Examination of Witnesses (Questions 100
WEDNESDAY 28 JUNE 2000
100. Under Section 67 of the Northern Ireland
Act 1998, the Treasury has powers to require information from
Northern Ireland Ministers and Departments. Now similar powers
exist in relation to the other devolved administrations with whom
the Treasury has agreed relevant concordats. What progress has
been made in agreeing a similar concordat for Northern Ireland
and when may we expect it to be published?
(Mrs Brown) Section 67 does permit Treasury to do
that. Are you saying that a specific concordat is required to
bring it into force?
101. In as much as there are similar concordats
with other devolved administrations?
(Mrs Brown) I know that the devolved administration
and the Secretary of State were in discussions during the period
of devolution before suspension to agree a range of concordats.
Suspension broke into that process, but it is a process that has
been resumed and our expectation is that a concordat will be concluded
shortly. I could not give you a specific date, but I am confident
that it would not be very far away and once formally agreed it
would be published.
Chairman: Thank you very much indeed. Let me
just verify whether any of my colleagues have any other questions
they want to ask. Mr Thompson?
102. Could I just finally talk about the Barnett
Formula? The block grant that takes place each year, is that based
on Barnett or is it based on negotiations between the Government
and the various departments?
(Mrs Brown) The block grant that is coming now to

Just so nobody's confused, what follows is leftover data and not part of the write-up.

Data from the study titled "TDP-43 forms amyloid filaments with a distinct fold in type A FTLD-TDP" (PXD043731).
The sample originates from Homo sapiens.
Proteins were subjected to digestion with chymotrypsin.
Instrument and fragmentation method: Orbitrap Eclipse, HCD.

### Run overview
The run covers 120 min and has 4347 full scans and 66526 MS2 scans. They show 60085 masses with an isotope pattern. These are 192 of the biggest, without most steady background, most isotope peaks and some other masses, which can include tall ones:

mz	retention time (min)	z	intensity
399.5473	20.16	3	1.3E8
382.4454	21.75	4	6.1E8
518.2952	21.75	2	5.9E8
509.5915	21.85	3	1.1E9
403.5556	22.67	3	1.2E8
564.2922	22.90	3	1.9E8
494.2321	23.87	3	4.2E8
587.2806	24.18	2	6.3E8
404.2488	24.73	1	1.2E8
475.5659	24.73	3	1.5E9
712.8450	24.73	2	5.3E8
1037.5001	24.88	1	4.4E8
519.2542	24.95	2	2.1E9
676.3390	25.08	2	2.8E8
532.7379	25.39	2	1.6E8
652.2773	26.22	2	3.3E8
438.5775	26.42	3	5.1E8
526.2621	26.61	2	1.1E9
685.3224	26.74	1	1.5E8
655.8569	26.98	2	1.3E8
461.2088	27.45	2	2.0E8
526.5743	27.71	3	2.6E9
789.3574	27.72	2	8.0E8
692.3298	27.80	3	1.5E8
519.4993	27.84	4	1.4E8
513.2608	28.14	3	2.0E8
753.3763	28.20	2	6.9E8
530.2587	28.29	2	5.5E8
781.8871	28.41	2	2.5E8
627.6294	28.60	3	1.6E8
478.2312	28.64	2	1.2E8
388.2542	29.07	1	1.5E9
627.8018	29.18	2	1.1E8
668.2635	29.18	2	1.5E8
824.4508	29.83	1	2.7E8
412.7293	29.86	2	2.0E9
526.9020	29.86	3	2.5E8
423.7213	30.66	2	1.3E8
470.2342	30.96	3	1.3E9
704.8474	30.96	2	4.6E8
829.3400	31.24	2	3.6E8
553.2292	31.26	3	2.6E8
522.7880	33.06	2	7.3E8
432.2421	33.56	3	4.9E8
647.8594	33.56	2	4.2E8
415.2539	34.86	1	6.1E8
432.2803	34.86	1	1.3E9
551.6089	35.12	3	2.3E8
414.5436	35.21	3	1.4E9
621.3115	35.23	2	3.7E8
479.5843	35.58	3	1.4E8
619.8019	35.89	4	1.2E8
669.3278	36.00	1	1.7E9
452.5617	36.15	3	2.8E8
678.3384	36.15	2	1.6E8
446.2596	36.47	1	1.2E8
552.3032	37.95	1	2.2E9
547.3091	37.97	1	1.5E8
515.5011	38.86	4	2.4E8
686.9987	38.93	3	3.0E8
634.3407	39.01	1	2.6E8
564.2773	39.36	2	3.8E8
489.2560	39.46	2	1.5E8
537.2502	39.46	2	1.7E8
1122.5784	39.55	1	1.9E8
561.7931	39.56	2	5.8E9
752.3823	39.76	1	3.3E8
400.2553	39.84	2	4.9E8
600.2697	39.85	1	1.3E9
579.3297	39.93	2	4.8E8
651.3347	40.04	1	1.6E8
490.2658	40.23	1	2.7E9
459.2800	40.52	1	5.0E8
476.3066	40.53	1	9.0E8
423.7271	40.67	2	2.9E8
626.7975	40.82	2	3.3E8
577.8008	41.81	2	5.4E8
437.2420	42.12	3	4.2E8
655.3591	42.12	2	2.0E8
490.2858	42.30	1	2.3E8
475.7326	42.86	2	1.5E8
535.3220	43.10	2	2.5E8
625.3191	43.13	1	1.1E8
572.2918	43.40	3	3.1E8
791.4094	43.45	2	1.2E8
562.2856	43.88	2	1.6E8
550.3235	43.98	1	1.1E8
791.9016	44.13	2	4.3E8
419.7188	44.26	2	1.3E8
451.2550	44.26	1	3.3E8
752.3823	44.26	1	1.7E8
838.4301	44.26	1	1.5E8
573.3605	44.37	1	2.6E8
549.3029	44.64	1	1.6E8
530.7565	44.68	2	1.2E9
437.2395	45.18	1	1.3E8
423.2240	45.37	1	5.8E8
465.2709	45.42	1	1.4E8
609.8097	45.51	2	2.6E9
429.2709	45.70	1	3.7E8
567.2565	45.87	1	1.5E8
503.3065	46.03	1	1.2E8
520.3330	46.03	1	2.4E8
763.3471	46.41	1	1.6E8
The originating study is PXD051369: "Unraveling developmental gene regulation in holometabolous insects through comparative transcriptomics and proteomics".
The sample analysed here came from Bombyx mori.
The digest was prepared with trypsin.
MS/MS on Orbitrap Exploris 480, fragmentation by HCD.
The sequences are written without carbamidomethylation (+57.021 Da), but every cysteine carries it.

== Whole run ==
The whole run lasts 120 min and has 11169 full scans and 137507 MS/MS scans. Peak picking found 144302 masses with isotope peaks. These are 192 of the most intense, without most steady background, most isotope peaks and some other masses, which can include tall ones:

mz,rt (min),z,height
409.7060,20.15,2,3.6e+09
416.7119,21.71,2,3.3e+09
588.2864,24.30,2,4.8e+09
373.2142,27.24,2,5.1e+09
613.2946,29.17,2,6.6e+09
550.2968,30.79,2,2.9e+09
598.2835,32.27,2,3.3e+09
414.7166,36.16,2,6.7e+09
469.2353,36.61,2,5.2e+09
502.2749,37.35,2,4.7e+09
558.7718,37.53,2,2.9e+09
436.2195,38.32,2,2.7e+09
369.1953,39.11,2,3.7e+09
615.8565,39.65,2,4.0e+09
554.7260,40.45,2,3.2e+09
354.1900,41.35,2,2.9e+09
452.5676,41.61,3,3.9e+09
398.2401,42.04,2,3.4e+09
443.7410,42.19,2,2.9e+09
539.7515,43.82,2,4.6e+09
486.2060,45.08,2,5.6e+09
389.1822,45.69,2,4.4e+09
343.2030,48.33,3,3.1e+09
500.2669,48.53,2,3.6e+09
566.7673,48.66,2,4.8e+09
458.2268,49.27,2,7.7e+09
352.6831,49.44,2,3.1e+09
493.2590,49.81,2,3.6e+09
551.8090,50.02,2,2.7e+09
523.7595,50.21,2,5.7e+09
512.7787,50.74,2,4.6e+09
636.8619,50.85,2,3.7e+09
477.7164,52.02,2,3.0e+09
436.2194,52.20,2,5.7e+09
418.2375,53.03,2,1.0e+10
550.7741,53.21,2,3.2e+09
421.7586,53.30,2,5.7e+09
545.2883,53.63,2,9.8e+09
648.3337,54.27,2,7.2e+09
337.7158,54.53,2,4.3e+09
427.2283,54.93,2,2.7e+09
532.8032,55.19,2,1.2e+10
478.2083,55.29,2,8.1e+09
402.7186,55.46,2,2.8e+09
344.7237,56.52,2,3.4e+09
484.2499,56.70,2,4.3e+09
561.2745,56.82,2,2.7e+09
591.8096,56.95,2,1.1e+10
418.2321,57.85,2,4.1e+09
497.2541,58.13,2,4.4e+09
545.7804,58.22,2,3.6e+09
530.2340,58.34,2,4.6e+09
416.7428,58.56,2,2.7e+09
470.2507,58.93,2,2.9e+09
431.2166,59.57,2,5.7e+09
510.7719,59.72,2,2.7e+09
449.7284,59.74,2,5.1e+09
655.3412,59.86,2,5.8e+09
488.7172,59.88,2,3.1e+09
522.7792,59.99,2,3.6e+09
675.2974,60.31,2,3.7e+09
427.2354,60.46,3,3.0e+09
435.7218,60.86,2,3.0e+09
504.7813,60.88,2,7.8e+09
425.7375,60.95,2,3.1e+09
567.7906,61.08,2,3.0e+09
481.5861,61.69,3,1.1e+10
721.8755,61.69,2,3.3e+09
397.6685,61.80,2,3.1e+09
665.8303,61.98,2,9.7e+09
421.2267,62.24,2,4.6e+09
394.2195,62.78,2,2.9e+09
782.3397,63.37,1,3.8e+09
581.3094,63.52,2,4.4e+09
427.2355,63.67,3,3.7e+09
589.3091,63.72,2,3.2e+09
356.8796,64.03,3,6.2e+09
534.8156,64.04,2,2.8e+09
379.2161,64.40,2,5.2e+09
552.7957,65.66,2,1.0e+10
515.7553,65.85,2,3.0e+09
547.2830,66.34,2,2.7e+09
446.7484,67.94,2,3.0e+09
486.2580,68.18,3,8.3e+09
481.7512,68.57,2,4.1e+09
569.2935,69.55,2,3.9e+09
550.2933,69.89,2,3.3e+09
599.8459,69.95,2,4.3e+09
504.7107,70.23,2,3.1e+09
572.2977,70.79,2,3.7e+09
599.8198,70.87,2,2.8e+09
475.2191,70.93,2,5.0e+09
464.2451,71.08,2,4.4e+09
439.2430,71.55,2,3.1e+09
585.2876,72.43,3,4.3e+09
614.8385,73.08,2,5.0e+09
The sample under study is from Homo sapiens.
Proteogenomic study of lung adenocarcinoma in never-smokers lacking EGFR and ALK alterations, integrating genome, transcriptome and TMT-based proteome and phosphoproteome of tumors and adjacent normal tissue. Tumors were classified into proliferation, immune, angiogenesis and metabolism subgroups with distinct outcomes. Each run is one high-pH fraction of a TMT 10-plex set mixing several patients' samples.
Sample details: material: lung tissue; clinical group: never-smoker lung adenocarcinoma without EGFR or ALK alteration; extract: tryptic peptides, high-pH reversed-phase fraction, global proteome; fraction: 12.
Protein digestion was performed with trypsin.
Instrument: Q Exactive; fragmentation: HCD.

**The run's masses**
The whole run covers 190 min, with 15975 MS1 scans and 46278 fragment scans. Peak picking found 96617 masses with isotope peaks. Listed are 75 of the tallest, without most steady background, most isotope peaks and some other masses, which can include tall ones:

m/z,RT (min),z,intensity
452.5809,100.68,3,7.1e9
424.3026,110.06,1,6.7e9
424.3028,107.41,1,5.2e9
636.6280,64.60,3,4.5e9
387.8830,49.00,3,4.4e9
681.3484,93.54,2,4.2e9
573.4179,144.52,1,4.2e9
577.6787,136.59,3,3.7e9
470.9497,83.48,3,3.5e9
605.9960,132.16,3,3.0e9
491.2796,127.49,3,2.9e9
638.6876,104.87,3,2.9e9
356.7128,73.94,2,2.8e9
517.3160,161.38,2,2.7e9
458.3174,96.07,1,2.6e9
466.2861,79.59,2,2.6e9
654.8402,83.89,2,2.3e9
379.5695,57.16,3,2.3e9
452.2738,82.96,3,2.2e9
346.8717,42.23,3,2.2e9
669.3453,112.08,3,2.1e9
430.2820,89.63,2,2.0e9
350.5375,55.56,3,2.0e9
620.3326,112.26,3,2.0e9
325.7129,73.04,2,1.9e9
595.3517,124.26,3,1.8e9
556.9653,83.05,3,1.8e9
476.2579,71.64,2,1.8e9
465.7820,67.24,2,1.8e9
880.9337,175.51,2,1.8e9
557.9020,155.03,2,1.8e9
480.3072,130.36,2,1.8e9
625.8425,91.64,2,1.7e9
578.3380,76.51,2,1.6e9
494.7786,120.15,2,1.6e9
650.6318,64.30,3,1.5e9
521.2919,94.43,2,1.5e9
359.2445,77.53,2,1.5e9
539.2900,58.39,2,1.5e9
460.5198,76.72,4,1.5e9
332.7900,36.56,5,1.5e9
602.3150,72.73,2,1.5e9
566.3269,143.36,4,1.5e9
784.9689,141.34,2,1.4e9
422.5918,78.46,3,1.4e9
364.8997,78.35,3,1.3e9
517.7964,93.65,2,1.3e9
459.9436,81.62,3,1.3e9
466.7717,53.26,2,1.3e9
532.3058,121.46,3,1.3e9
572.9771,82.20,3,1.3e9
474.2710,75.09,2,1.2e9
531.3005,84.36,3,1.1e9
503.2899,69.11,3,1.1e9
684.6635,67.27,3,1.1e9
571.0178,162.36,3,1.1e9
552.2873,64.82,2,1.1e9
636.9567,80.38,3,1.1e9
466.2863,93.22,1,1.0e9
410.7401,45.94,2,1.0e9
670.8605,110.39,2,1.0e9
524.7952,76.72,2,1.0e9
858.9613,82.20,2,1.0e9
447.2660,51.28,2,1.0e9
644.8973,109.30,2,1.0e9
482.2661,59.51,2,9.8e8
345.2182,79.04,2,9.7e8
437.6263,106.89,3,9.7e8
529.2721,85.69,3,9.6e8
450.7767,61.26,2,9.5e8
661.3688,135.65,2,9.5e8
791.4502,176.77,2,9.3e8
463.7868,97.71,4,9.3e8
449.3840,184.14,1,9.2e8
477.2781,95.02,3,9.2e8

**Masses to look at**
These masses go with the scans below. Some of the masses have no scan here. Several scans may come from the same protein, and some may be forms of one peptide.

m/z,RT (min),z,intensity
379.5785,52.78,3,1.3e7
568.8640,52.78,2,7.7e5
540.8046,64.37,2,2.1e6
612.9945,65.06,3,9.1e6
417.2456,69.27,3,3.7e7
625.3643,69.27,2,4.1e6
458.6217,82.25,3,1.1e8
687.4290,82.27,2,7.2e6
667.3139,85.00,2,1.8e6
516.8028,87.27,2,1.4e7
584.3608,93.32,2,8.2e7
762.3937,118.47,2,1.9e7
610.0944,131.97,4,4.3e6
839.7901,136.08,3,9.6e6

the devolved administration is essentially based on Barnett, but
there is always the scope for the local administration to seek
to negotiate something higher than that, without breaching Barnett,
but perhaps some additional element such as the Chancellor's package
which I mentioned earlier which was a large additional element.
103. So if the Chancellor here and now announced,
say, £150 million for education, would the amount that would
come to Northern Ireland be based on the population basis according
(Mrs Brown) Yes.
104. But would it not in fact take into consideration
that there is a higher percentage of schoolchildren in Northern
Ireland than there is in the rest of the UK?
(Mrs Brown) No, it is based on overall population.
It does not take account of the number of children, the number
of young people.
105. The announcement then that so many thousand
is to go to each school in Northern Ireland that then was paid
out irrespective of Barnett? You remember there was an announcement
that so much was to go to each school depending on their size?
(Mrs Brown) Yes.
106. That was outside Barnett?
(Mrs Brown) No, because the amount of money coming
in to the big purpose would have been what Barnett decreed. The
way in which that money was then spread across schools in Northern
Ireland is a decision for the local administration.
Chairman: Mr Thompson, this would have been
because there would have been similar expenditure on schools in
other parts of the United Kingdom which would have underlaid the
107. On that point there, I am a bit confused